Perhaps Brown shouldn't be blamed for the recession. It doesn't change however he was chanting no more boom and bust for years because the economy was floating along swimmingly. He isn't to blame for the fact we have been brought to the ridge above another huge drop (potentialy) but he didn't know he had no conrol over it. He's either a fool for not knowing the global economy would pull us into a sharp drop (bust) despite what he did or a liar for pretending the smooth journey for years was anything to do with his policies. I say you can't blame a fool, so he shouldn't apologise he should wake up and start building a parliament that doesn't have self-dilussion built in to it.

Shuggy

"There’s something paradoxical about Brown’s critics, who are usually so (rightly) sceptical about the competence of the state believing that, in this instance, the state might have had sufficient competence."

Agreed. However, the problem with him saying, "It wasnae me", is that he claimed credit for a benevolent economic climate that had nothing to do with him either.

Riz Din

Chris, surely if a man takes credit for something that is down to luck, then surely he has to either apologise for the mess we are now in, even though it too is down to luck, or you have take the blame and fall on your sword.

It is because Brown has refused either option that I will not be voting Labour (caveat: so long as Vince Cable is still with the Lib Dems come the next election). You just can't have it both ways.

john b

"Chris, surely if a man takes credit for something that is down to luck, then surely he has to either apologise for the mess we are now in, even though it too is down to luck, or you have take the blame and fall on your sword."

I'd accept that for a friend. I don't see any reason why it should apply to one's choice of political leader...

Nick

I'd be interested in your opinion as to why the UK economy appears to be holding up rather well compared to other G7 countries when UK GDP is more reliant on banking, financial services and housing.

john b

Because Gordon Brown is a superman who bestrides the world like a colossus, of course.

Neil

I blame Gorden Clown for everything, because I am a Free-Thinking Libertarian Individualist (and Paul Staines told me to).

Jackart

There is no defending Brown

Jackart

http://brackenworld.blogspot.com/2009/03/there-is-no-defending-brown.html

BenP

Maybe he should apologise for thinking that neo-liberalism was the answer. He won't because he still does.

Bob B

I'm really curious about the stark differences between the political debate here about the global financial crisis and the rhetoric in America:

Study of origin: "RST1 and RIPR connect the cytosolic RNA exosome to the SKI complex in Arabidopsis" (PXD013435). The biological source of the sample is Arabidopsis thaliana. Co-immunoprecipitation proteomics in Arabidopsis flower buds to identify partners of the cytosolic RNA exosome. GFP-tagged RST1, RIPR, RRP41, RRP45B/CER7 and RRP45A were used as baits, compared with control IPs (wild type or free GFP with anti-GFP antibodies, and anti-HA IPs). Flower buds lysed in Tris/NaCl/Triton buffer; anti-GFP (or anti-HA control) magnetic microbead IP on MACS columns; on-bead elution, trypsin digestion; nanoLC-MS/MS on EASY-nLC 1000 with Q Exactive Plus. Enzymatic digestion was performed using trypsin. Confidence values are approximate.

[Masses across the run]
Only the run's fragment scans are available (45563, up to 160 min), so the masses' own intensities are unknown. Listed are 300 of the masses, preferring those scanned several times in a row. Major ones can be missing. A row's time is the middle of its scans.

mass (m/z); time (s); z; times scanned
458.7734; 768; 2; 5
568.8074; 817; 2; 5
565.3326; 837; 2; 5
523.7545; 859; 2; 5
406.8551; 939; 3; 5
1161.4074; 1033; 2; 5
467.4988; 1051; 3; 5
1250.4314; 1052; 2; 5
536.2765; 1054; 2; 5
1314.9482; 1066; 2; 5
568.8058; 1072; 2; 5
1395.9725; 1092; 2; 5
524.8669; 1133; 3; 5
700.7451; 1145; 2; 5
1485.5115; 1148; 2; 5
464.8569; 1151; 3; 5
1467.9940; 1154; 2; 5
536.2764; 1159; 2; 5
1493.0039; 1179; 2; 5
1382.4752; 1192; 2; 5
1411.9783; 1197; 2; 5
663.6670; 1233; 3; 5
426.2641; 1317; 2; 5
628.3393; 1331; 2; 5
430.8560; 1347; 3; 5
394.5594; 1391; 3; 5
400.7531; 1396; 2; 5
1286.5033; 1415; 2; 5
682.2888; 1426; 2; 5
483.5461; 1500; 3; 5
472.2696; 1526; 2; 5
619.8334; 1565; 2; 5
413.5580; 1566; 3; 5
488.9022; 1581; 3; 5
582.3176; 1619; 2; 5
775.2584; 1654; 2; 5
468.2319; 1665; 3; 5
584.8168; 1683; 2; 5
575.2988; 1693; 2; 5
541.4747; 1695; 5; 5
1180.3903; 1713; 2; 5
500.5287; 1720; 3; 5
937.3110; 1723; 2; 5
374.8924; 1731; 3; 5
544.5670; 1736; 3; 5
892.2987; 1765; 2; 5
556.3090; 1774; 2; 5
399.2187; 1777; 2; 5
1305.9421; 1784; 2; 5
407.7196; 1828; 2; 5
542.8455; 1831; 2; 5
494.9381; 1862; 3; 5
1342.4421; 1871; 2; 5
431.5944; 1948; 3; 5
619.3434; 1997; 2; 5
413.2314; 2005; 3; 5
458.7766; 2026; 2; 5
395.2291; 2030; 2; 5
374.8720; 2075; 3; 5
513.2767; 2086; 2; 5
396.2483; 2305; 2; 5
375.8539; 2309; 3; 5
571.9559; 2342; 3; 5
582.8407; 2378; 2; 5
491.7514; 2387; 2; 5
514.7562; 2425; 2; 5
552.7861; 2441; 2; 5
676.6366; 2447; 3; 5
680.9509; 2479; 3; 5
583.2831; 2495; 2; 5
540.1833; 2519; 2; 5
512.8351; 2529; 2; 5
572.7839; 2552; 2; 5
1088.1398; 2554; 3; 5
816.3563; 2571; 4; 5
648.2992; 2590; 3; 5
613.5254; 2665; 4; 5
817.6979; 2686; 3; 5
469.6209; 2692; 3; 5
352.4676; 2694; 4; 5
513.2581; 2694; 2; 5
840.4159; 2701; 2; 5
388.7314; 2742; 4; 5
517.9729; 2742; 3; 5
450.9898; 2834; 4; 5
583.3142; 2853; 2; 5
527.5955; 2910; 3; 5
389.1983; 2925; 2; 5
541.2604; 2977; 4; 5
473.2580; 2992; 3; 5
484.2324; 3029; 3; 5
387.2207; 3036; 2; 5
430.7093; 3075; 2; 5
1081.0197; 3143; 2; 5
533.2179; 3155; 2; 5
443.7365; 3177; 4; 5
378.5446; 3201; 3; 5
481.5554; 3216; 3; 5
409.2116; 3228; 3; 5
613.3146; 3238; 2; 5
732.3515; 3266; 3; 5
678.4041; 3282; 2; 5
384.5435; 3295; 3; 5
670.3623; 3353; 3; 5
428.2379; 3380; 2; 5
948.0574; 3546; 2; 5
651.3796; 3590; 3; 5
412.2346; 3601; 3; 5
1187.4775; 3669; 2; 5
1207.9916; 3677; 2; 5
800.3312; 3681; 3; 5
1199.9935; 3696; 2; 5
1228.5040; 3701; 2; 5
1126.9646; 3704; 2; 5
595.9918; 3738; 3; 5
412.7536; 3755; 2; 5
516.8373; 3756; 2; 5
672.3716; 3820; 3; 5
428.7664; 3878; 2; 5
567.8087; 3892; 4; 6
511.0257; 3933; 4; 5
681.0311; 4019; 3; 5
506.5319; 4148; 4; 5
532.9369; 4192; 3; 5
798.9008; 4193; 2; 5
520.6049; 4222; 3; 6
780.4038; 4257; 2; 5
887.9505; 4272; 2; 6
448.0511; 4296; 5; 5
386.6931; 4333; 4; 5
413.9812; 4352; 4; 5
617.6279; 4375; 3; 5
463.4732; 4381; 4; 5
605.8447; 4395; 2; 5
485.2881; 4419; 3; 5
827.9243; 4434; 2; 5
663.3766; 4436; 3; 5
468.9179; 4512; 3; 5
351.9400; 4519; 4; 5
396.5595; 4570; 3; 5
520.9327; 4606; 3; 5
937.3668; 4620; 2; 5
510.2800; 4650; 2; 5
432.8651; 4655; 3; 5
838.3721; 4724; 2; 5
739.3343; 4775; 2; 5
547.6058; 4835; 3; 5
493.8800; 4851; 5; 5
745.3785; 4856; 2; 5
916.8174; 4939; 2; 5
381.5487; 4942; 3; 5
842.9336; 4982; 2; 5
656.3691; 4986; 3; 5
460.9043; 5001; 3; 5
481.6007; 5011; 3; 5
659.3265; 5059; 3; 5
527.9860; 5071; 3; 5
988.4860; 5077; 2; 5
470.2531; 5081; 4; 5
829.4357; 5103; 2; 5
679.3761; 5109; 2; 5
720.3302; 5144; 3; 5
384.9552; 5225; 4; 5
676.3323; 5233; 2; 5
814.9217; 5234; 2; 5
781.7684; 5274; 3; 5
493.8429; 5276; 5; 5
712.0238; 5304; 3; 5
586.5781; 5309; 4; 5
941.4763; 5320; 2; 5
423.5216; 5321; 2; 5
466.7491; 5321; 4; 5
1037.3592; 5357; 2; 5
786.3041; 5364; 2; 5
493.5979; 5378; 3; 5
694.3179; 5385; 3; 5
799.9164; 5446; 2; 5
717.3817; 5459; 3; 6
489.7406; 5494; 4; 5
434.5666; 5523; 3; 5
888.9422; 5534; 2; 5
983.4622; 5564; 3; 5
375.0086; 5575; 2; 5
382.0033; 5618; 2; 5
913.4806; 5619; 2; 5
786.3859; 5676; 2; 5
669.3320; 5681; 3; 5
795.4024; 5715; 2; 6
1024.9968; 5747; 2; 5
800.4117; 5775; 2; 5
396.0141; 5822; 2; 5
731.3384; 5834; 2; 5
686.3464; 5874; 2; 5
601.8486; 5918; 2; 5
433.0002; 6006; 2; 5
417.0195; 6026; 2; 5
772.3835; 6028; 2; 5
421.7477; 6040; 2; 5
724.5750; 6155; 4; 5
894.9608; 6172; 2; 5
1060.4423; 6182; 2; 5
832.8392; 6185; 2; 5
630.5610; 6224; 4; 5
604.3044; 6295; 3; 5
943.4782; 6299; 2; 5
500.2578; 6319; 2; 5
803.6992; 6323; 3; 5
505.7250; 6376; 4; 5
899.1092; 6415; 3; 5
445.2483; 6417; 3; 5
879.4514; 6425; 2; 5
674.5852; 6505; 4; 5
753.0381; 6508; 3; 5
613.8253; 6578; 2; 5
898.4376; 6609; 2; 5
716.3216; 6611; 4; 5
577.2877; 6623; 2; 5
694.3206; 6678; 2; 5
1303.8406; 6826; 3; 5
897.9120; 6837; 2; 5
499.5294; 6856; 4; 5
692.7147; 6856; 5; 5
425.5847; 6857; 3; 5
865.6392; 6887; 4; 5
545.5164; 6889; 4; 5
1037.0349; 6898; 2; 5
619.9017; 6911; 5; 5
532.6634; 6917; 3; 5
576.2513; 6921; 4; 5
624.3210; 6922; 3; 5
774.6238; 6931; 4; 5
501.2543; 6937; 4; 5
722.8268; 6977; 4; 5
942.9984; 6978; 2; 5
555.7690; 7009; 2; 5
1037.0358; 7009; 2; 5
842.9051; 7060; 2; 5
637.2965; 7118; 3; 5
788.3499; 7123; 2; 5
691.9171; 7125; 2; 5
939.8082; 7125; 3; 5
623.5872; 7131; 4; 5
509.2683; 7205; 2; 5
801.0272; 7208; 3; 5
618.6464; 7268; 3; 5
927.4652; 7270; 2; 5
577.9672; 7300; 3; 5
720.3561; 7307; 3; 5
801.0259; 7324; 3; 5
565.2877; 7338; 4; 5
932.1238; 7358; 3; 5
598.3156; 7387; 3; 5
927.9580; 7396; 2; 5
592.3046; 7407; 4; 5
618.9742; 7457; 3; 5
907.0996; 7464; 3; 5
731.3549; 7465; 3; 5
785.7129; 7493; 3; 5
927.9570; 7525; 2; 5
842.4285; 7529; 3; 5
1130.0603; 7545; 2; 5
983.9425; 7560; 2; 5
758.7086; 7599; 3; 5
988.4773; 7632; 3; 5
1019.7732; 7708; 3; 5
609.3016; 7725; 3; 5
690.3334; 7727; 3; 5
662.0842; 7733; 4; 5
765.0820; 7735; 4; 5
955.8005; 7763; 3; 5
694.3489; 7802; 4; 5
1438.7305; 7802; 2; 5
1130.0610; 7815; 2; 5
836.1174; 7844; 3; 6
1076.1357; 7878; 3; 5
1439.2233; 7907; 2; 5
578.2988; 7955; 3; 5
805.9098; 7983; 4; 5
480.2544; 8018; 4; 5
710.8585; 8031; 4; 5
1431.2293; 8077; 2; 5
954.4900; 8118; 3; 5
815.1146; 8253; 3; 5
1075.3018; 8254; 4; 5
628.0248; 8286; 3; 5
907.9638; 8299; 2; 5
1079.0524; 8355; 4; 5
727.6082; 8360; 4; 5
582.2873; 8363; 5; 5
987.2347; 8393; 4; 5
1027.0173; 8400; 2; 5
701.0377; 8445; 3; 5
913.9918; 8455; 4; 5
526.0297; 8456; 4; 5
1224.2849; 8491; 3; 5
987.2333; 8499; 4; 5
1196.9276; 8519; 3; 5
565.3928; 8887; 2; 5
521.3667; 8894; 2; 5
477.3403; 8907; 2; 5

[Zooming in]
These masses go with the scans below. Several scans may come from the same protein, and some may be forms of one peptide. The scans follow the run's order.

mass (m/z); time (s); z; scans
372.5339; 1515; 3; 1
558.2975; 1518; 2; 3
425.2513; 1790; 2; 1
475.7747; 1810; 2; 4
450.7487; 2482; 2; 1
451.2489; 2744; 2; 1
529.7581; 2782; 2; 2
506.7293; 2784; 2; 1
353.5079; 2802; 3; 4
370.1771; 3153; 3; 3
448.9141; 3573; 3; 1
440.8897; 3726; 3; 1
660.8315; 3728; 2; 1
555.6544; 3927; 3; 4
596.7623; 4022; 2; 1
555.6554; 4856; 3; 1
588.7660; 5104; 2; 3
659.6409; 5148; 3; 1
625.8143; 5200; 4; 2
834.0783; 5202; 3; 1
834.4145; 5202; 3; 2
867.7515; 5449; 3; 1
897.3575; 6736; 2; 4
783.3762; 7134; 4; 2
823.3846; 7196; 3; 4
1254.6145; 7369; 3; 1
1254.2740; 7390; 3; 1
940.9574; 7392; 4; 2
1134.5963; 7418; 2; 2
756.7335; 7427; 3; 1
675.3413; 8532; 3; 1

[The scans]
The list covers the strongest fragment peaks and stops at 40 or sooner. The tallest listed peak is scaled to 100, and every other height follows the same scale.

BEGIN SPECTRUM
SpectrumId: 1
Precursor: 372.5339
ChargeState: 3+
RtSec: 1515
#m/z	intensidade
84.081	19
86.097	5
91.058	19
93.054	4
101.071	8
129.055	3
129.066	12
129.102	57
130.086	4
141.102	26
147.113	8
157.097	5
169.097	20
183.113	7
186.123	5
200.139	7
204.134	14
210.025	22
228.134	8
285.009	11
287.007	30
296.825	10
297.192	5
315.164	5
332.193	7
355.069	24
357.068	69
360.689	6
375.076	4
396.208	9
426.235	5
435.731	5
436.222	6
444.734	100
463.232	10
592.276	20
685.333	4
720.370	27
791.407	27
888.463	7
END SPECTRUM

"Ben Bernanke, the chairman of the US Federal Reserve, said today that bold Government action was needed to steer America's economy out of a deepening slump - even if the result was a rise in federal debt.

"Speaking in front of the Senate Budget Committee in Washington, Mr Bernanke said that the country would be better of 'moving aggressively to solve our economic problems.'"
http://business.timesonline.co.uk/tol/business/economics/article5840128.ece

Contrast that call for bold action by government with this:

"Mr Osborne, the Shadow Chancellor, in a speech in Birmingham to the local Chamber of Commerce, laid the blame for the financial turmoil firmly at the door of Mr Brown's Government. He also called for a new model of growth that would usher in a UK economy powered by savings and returns on effort rather than one built on debt."
http://www.timesonline.co.uk/tol/news/politics/article5861087.ece

Robert Stafford

The recession is not Boom Boom Brown's fault, but he is guilty of being economic with the truth:

http://tinyurl.com/d5qchp

Terry Handley

As an American citizen I would like to apologize for the way Prime Minister Brown was treat during his recent visit to the US. There is no excuse for not being gracious and returning a gift is in very poor taste, even if the gift did not come from Prime Minister Brown. This is boorish behavior and this citizen wishes to express the gratitude to England for being our closest ally.

cartier watches

This is just one idea, and perhaps displays no more than my limited imagination. If there are better ideas out there, that amount to more than "implement something called "market socialism" and then - alacazam! - full employment!" then I'd love to hear them. http://www.watchgy.com/ mostly bank deposits, fell by £143.2bn in Q1. And of course there’s no guarantee such buying will continue.
http://www.watchgy.com/tag-heuer-c-24.html
http://www.watchgy.com/rolex-submariner-c-8.html